by Greta Yeoman
About half of Arowhenua Māori School’s pupils are commuting from Timaru to attend the bilingual school, its principal says.
Principal Bronwyn Te Koeti attributed most of the increase in children coming from outside Temuka to the school’s accreditation as a Level 2 bilingual school last year.
The Ministry of Education credentials meant between 50% to 80% of schoolwork was taught in te reo Māori.
Mrs Te Koeti had seen a “steady growth” in Arowhenua’s roll since the change.
There had been 39 pupils on the roll at the start of last year and more than 60 children in years 1-8 were now attending.
Mrs Te Koeti said the bilingual abilities of her staff were the only reason why the school had been able to shift to teaching in both English and Māori.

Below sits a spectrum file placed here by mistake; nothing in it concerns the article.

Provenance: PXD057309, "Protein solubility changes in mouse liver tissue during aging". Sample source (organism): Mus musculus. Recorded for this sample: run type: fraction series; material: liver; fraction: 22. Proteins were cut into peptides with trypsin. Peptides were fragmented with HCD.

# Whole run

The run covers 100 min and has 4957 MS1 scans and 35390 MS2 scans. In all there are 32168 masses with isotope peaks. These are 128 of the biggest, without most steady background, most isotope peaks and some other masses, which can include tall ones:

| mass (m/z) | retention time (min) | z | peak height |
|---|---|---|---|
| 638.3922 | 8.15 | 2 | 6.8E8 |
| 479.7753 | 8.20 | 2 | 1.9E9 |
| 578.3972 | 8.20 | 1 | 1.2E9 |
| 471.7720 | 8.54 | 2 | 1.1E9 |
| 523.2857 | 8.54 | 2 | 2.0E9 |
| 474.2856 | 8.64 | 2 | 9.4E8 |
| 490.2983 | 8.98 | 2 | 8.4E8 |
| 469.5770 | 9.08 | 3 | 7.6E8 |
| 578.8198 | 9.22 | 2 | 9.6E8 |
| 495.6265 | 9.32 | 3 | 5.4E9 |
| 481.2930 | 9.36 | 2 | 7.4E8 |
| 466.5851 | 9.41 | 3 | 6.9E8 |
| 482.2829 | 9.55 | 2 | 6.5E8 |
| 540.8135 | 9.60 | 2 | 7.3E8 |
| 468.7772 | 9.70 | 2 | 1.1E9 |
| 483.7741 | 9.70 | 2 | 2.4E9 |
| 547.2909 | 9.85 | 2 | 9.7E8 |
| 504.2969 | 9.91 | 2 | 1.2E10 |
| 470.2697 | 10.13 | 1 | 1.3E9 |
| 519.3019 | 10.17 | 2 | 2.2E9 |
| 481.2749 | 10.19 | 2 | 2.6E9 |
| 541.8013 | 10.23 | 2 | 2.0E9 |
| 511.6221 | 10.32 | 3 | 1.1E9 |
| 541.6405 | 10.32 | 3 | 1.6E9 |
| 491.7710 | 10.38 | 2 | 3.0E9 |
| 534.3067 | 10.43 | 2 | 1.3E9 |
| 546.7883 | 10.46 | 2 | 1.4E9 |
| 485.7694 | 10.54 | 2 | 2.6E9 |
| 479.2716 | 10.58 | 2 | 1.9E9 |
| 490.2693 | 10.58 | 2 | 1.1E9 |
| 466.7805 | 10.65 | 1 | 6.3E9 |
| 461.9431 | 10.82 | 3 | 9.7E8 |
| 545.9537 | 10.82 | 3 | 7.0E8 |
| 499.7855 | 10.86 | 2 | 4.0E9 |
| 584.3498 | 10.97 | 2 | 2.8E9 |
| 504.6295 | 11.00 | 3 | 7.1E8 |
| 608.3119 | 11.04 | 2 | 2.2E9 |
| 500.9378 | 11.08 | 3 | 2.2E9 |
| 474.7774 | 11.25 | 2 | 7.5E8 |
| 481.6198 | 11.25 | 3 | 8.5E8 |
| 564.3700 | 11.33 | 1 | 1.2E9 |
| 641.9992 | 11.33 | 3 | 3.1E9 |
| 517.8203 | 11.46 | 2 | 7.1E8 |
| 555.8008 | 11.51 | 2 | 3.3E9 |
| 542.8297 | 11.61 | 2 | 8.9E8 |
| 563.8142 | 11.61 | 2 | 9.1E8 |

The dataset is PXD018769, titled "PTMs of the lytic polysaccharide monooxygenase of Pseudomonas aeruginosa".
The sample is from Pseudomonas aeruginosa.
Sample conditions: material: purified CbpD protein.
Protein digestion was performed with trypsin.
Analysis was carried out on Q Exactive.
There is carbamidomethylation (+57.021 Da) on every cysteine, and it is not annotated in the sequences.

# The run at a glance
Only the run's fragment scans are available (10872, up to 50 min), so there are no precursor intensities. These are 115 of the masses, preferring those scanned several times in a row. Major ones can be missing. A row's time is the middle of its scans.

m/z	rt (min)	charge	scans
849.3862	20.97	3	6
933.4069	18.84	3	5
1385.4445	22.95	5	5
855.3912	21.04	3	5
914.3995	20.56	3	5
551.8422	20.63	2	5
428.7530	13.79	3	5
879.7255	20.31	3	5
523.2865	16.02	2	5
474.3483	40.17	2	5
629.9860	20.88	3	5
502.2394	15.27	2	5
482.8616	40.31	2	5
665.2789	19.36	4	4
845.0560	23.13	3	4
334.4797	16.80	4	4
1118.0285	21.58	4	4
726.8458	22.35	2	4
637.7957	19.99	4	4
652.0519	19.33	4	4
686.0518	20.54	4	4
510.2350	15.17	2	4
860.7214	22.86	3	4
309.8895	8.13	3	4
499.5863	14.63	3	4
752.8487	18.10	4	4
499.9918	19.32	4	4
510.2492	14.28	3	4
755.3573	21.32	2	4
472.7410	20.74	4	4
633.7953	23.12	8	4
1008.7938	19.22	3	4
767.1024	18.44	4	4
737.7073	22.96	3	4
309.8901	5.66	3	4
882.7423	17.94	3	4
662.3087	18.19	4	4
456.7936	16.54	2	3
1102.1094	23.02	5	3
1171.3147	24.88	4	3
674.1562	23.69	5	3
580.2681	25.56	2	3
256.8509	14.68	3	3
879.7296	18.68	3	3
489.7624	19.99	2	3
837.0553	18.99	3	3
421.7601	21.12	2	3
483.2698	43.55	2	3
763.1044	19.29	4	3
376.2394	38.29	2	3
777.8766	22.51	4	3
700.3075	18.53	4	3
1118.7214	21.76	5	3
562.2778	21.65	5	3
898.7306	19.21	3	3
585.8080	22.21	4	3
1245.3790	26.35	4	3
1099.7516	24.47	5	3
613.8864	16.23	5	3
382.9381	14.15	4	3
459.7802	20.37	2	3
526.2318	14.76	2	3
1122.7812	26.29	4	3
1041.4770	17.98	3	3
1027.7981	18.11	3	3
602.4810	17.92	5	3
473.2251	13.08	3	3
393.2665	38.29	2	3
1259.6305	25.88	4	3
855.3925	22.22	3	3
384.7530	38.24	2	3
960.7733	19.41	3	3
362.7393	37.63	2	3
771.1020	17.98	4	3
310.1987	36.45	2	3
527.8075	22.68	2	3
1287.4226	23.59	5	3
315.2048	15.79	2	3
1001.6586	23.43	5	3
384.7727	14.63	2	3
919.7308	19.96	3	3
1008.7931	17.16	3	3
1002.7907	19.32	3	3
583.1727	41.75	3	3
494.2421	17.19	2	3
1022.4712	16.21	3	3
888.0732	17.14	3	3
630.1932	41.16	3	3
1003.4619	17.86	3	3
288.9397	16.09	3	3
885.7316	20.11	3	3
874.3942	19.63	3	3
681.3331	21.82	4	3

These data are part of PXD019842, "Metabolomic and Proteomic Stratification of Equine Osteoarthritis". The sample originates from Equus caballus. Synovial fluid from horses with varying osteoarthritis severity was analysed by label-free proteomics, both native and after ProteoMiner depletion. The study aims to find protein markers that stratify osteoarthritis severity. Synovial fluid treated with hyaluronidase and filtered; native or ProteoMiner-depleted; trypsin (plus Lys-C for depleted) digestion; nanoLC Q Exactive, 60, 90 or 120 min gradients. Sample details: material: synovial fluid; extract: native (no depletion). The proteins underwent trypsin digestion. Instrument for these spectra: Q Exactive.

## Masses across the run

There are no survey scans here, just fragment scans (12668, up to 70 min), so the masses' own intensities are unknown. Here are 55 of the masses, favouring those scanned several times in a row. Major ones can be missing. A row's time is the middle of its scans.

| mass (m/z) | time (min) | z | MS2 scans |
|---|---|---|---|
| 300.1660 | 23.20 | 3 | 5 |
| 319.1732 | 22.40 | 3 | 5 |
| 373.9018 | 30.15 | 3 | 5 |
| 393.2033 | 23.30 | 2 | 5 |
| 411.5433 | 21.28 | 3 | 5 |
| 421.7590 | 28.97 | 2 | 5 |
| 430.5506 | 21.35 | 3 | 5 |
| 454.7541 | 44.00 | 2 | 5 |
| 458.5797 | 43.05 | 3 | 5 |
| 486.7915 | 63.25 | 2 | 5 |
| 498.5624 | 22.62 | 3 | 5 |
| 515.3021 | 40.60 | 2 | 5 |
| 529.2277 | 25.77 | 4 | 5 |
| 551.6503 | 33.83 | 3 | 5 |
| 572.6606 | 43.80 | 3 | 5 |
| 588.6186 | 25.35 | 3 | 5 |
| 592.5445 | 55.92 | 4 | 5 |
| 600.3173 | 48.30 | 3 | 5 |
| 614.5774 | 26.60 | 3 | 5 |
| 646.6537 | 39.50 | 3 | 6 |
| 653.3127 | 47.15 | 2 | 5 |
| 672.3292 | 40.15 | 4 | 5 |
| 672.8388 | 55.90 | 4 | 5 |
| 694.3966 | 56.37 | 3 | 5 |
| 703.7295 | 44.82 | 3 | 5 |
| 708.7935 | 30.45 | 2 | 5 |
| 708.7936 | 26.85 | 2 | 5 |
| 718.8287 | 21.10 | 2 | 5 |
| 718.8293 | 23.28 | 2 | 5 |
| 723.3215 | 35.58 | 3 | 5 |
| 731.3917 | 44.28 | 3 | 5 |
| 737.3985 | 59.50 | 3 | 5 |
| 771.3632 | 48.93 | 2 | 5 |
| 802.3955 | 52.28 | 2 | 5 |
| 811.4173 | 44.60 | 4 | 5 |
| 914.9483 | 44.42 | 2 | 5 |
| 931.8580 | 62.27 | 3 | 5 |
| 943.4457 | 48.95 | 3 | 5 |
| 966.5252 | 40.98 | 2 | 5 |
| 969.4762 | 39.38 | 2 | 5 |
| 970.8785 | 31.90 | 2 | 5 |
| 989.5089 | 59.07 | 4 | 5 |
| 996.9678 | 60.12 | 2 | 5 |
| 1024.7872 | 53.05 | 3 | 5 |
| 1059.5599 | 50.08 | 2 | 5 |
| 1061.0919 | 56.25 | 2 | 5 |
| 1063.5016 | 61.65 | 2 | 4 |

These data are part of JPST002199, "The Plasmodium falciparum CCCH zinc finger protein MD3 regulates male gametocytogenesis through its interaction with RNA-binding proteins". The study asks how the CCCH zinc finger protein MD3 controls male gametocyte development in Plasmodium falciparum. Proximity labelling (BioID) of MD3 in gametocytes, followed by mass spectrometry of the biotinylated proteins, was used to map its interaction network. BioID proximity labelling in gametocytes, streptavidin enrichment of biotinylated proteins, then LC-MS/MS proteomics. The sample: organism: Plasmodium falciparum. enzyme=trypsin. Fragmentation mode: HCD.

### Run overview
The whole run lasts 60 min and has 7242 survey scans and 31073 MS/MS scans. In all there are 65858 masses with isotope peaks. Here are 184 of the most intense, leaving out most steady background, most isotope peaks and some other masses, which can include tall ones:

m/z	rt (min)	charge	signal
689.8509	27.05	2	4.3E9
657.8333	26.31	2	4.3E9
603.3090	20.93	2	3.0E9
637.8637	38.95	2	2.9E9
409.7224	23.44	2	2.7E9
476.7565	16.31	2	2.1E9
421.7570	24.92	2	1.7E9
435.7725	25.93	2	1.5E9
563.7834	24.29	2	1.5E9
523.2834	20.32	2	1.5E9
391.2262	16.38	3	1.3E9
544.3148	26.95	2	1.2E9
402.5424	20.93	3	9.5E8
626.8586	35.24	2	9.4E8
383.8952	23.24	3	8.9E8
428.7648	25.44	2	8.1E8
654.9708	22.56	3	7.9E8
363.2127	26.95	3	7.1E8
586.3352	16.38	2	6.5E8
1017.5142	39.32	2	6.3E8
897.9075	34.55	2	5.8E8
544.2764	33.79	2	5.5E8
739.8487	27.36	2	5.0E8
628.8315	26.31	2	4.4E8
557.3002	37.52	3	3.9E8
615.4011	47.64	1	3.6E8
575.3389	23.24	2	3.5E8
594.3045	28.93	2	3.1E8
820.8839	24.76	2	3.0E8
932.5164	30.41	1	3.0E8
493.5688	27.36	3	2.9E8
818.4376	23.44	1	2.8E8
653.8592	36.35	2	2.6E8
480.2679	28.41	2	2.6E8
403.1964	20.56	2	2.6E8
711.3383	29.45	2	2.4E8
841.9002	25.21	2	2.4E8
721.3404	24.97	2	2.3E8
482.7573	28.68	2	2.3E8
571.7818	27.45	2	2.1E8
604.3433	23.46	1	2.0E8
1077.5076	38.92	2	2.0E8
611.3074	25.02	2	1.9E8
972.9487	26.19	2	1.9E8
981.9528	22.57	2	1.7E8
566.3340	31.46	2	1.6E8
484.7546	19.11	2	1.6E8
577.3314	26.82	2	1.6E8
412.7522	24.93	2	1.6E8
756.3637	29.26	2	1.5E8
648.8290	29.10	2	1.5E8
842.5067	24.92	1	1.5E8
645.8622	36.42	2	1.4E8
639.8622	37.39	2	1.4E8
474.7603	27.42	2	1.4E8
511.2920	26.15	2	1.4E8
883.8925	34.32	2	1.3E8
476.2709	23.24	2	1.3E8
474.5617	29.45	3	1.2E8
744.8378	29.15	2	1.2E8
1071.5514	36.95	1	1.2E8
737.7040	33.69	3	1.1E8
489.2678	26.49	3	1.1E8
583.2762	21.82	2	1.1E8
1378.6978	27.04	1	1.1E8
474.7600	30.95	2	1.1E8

“There had been the desire to be bilingual [for quite a long time] but we didn’t have the teachers.”
Mrs Te Koeti, who is known as whaea Bronwyn by her pupils, said the school had a long history in the Temuka area.
The 123-year-old school, which sits beside the pā at Arowhenua marae, had had many generations of families come through, particularly from Temuka.
“It is really common to hear ‘Oh, my nan came here’.”
It was new, however, to have such a number of pupils travelling from outside the Temuka area to attend.
Mrs Te Koeti estimated about half of Arowhenua’s roll was made up of Timaru-based pupils, along with others from Geraldine and Pleasant Point.
“[They are] reconnecting with their culture.”
Their curriculum now included plenty of work on local Māori history and mythology, she said.
“This is the reason they are coming here.”